Allium sativum var. ophioscorodon ‘Polish Hardneck’
‘Polish Hardneck’ – which doesn’t hail from Poland, but rather, from Ontario, Canada – is the ultimate garlic-lover’s garlic.
It has a pungent, spicy flavor that mellows out with cooking, but it’s not so hot that you’ll be breathing sulfuric fumes onto all your friends for the next few days.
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Each clove is rich and deep, with a musky, intense, searing kick, all wrapped up in a loose skin that makes peeling a breeze.
And as you probably guessed, ‘Polish Hardneck’ is a hardneck type, which means it stores well for a long time.
You can learn more of the basics in our guide to growing garlic.
In this article, we’ll talk all about where this garlic cultivar came from and how to grow it in your garden. Here’s what you can expect:
Before we dive in, let’s clarify a few things. There are two varieties of garlic: hardneck (var. ophioscorodon) and softneck (var. sativum).
Hardnecks have a hard central stalk that forms a flower head, though we usually remove these to encourage larger bulb production.
Hardneck types are planted in the fall so they can have a period of cold, known as vernalization.
Within the hardneck subspecies, there are three groups: porcelain, purple striped, and rocambole. By the way, if you want to know more about the different groups, we have a guide that explains the 10 groups of garlic in detail.
Porcelain cultivars have only recently gained attention in the US, but in the past 15 years, they have exploded on the market.
These are typically large cultivars with white skin and bold flavors, though there is some variation among them. ‘Polish Hardneck’ is a porcelain group cultivar.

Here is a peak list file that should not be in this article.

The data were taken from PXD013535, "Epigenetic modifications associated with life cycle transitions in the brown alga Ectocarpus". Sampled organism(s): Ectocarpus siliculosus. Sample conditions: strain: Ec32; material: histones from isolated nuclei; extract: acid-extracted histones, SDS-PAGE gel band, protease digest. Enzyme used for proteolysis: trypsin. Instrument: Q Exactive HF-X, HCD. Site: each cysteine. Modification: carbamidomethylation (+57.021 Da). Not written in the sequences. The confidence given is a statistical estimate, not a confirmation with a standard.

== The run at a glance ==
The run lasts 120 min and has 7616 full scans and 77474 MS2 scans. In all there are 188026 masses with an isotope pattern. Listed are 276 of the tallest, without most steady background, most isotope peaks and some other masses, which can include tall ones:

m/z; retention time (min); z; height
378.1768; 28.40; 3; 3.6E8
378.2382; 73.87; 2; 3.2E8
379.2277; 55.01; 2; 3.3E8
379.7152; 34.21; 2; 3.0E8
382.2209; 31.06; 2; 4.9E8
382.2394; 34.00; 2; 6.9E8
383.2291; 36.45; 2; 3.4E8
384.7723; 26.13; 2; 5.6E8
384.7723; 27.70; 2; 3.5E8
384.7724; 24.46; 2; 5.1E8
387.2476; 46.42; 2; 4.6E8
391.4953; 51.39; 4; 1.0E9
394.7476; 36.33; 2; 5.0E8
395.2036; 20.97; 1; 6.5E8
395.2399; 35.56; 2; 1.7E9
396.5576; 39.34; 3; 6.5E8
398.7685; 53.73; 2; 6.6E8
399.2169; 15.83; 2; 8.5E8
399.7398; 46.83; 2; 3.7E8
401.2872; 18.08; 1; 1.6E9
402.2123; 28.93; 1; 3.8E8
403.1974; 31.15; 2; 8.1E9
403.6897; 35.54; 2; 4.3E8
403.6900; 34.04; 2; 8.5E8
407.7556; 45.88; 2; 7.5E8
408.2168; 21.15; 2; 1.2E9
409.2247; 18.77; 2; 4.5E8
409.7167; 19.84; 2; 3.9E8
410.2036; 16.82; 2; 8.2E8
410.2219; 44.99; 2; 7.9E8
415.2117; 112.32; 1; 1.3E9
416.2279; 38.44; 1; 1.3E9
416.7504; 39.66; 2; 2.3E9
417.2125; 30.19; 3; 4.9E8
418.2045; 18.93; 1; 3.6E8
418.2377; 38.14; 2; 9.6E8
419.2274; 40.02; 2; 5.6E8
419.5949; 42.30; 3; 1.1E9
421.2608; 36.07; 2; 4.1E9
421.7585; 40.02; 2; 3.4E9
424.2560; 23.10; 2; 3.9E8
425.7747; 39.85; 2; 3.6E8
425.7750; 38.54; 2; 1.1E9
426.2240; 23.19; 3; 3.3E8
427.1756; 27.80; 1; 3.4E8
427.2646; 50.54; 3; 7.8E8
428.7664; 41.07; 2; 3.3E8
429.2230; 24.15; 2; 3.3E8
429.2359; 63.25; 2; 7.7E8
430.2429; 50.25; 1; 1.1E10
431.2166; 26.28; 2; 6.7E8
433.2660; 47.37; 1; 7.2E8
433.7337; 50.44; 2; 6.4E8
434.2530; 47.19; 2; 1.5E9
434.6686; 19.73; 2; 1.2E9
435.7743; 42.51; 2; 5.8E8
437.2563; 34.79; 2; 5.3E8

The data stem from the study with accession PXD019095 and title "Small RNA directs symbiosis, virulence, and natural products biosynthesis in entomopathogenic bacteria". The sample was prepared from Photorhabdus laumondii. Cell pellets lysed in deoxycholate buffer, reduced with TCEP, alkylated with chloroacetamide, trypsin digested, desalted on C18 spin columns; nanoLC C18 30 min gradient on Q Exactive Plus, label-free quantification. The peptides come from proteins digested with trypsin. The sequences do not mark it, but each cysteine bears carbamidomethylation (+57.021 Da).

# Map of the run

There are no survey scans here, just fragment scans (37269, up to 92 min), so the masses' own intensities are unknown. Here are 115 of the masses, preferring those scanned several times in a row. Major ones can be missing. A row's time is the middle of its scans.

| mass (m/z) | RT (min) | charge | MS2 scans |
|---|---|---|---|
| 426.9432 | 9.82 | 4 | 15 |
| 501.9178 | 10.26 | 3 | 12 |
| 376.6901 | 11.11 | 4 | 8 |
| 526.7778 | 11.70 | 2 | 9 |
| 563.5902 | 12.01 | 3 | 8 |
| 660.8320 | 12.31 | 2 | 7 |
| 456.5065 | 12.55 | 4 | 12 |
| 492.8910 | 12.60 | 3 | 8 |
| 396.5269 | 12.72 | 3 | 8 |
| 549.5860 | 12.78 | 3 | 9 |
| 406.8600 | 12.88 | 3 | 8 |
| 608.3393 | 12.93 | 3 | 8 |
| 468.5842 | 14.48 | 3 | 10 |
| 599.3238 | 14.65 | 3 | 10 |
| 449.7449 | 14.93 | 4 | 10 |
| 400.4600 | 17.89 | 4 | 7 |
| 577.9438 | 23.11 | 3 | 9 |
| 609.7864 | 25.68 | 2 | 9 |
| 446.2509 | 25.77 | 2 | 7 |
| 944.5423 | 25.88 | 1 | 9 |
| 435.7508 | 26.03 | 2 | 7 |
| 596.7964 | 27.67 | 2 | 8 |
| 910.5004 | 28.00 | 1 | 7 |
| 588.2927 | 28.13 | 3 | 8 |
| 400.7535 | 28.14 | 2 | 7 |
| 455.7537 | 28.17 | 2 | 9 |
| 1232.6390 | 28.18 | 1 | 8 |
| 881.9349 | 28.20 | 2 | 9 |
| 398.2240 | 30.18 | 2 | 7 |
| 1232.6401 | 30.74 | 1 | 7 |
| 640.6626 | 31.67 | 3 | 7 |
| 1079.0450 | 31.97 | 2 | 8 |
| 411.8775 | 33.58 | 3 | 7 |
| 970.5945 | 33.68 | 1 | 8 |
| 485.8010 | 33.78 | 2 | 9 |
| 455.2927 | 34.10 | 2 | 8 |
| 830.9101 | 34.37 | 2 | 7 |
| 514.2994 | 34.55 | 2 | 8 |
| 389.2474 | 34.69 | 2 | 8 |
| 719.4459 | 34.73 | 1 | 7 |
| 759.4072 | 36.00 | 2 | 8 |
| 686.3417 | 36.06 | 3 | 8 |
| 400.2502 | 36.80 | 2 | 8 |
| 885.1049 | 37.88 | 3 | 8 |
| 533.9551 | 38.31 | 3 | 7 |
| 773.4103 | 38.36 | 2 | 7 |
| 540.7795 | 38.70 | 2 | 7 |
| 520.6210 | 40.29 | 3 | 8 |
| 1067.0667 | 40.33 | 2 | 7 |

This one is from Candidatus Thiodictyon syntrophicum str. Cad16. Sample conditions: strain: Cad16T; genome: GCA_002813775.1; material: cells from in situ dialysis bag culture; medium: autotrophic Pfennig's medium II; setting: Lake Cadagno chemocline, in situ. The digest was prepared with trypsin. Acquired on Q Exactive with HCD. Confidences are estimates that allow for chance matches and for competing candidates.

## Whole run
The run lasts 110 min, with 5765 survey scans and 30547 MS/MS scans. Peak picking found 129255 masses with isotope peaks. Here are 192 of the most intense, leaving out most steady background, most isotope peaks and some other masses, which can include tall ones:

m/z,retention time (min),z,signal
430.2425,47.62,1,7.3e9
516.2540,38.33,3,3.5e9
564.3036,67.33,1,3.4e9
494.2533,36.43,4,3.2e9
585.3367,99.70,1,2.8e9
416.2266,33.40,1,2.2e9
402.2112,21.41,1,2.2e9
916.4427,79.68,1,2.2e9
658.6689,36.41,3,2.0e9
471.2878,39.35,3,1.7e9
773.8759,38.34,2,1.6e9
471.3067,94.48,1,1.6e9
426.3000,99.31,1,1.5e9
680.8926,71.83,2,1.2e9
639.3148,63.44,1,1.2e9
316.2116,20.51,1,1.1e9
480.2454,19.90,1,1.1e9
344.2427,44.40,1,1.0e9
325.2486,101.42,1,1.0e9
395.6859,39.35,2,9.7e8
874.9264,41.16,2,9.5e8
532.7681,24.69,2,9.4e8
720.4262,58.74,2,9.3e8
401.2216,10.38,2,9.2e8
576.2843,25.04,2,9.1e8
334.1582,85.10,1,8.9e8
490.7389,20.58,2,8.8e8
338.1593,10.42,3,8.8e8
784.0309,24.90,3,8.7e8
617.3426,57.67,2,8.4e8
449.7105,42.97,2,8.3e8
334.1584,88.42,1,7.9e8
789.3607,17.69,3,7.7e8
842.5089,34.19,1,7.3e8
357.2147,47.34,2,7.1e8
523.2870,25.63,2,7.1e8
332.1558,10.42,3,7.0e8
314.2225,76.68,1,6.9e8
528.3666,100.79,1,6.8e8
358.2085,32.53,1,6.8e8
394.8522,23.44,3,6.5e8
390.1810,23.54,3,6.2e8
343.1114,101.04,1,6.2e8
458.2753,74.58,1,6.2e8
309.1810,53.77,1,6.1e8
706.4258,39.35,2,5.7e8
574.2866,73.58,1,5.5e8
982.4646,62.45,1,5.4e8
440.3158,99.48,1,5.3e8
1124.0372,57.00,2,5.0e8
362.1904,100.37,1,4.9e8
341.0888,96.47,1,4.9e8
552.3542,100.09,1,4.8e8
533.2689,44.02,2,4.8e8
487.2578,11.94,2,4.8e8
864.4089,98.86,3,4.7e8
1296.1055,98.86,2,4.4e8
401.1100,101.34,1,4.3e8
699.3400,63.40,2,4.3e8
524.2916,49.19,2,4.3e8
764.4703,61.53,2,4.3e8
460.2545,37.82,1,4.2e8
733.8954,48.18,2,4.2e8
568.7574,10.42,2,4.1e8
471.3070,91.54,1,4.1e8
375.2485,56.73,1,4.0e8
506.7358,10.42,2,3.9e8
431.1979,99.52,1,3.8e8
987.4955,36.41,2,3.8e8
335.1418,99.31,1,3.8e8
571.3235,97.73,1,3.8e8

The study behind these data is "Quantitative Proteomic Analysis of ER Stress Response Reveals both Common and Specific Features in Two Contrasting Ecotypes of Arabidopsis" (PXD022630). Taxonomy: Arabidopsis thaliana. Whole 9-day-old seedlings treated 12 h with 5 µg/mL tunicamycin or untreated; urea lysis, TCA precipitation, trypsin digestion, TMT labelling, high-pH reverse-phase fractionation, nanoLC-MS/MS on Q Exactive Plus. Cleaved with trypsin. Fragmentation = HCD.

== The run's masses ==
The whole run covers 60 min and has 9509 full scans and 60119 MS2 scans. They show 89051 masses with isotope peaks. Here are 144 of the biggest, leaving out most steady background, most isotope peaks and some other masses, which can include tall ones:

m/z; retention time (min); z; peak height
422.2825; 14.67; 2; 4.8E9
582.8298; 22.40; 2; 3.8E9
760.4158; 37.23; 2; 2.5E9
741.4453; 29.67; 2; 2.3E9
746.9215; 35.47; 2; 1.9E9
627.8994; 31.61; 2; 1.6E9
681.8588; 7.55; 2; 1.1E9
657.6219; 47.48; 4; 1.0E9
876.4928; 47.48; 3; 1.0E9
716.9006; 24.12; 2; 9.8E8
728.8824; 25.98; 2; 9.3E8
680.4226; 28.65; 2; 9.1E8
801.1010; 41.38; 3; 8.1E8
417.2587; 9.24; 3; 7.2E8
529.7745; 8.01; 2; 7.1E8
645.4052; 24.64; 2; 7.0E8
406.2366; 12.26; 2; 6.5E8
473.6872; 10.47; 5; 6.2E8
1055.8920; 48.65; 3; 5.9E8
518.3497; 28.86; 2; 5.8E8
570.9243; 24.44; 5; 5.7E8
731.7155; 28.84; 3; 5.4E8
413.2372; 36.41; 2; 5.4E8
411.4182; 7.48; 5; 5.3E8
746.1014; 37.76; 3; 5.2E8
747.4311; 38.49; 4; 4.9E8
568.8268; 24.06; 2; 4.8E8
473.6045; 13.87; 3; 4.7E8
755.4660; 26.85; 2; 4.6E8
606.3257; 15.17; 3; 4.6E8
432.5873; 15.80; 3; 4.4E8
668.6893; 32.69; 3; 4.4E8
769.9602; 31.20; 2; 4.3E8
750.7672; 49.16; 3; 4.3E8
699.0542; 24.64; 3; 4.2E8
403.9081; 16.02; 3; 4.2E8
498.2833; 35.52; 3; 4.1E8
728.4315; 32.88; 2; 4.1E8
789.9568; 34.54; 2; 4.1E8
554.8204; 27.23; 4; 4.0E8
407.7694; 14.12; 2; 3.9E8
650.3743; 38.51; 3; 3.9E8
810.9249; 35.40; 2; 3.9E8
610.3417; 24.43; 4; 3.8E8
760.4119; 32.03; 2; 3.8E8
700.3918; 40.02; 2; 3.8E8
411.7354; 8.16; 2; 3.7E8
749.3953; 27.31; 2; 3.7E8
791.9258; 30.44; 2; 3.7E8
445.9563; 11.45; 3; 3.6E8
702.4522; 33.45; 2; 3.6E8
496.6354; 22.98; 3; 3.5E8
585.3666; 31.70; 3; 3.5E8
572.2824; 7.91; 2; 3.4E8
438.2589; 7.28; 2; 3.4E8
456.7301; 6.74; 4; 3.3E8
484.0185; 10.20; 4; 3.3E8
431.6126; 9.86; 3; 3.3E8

Cultivation and History
‘Polish Hardneck’ was first cultivated in Ontario, Canada by allium grower John Yovanov and imported to the US by Rick Bangert.
Bangert gave some of the bulbs to Filaree Farm, and Filaree has helped to distribute this variety in the United States.
The skin is pure white, hiding large, teardrop-shaped cloves with mottled purple skin. The bulbs are large and contain four to six large cloves each.
If you like your garlic raw but not too hot, ‘Polish Hardneck’ will please. It has a pungent, full flavor without being too spicy when eaten raw.
Cooked, it maintains its pungency with a deep, rich flavor. Many people rate it as one of their favorite types of garlic. It’s easily one of my favorites for roasting whole.
‘Polish Hardneck’ is a late-harvest type that grows well in cold climates. It thrives in USDA Hardiness Zones 1 to 7. You might be able to coax it to produce in Zone 8, but gardeners in Zone 9 or 10 should go for a different one.
Most porcelains are high in allicin, a sulfuric compound with antibacterial properties that lends most of that classic garlic flavor to the bulbs. ‘Polish Hardneck’ is particularly high in allicin.
Polish Hardneck Garlic Propagation
When it comes to sourcing seed bulbs, go with a reputable seller rather than using something you found at the grocery store to ensure you’re getting healthy bulbs that are ready to grow.
Some growers treat harvested bulbs to prevent sprouting before bringing them to market.
As with most hardnecks, ‘Polish Hardneck’ should be put in the ground about eight weeks before your first predicted frost date.
The plants will go about setting down sturdy roots before they go dormant for the coldest months. They’ll probably also send up a few green shoots. Once the warmer spring weather arrives and the days begin to get longer, they’ll get straight to growing.
Seed cloves should be placed about three inches deep and six inches apart. Don’t remove the wrapper when you place each clove in the ground. Cover with soil and water well.
If you live in Zone 7 or lower, add a few inches of sawdust, straw, or shredded bark to protect the bulbs.
Read more here if you’re looking for more thorough instructions to propagate garlic.
How to Grow Polish Hardneck Garlic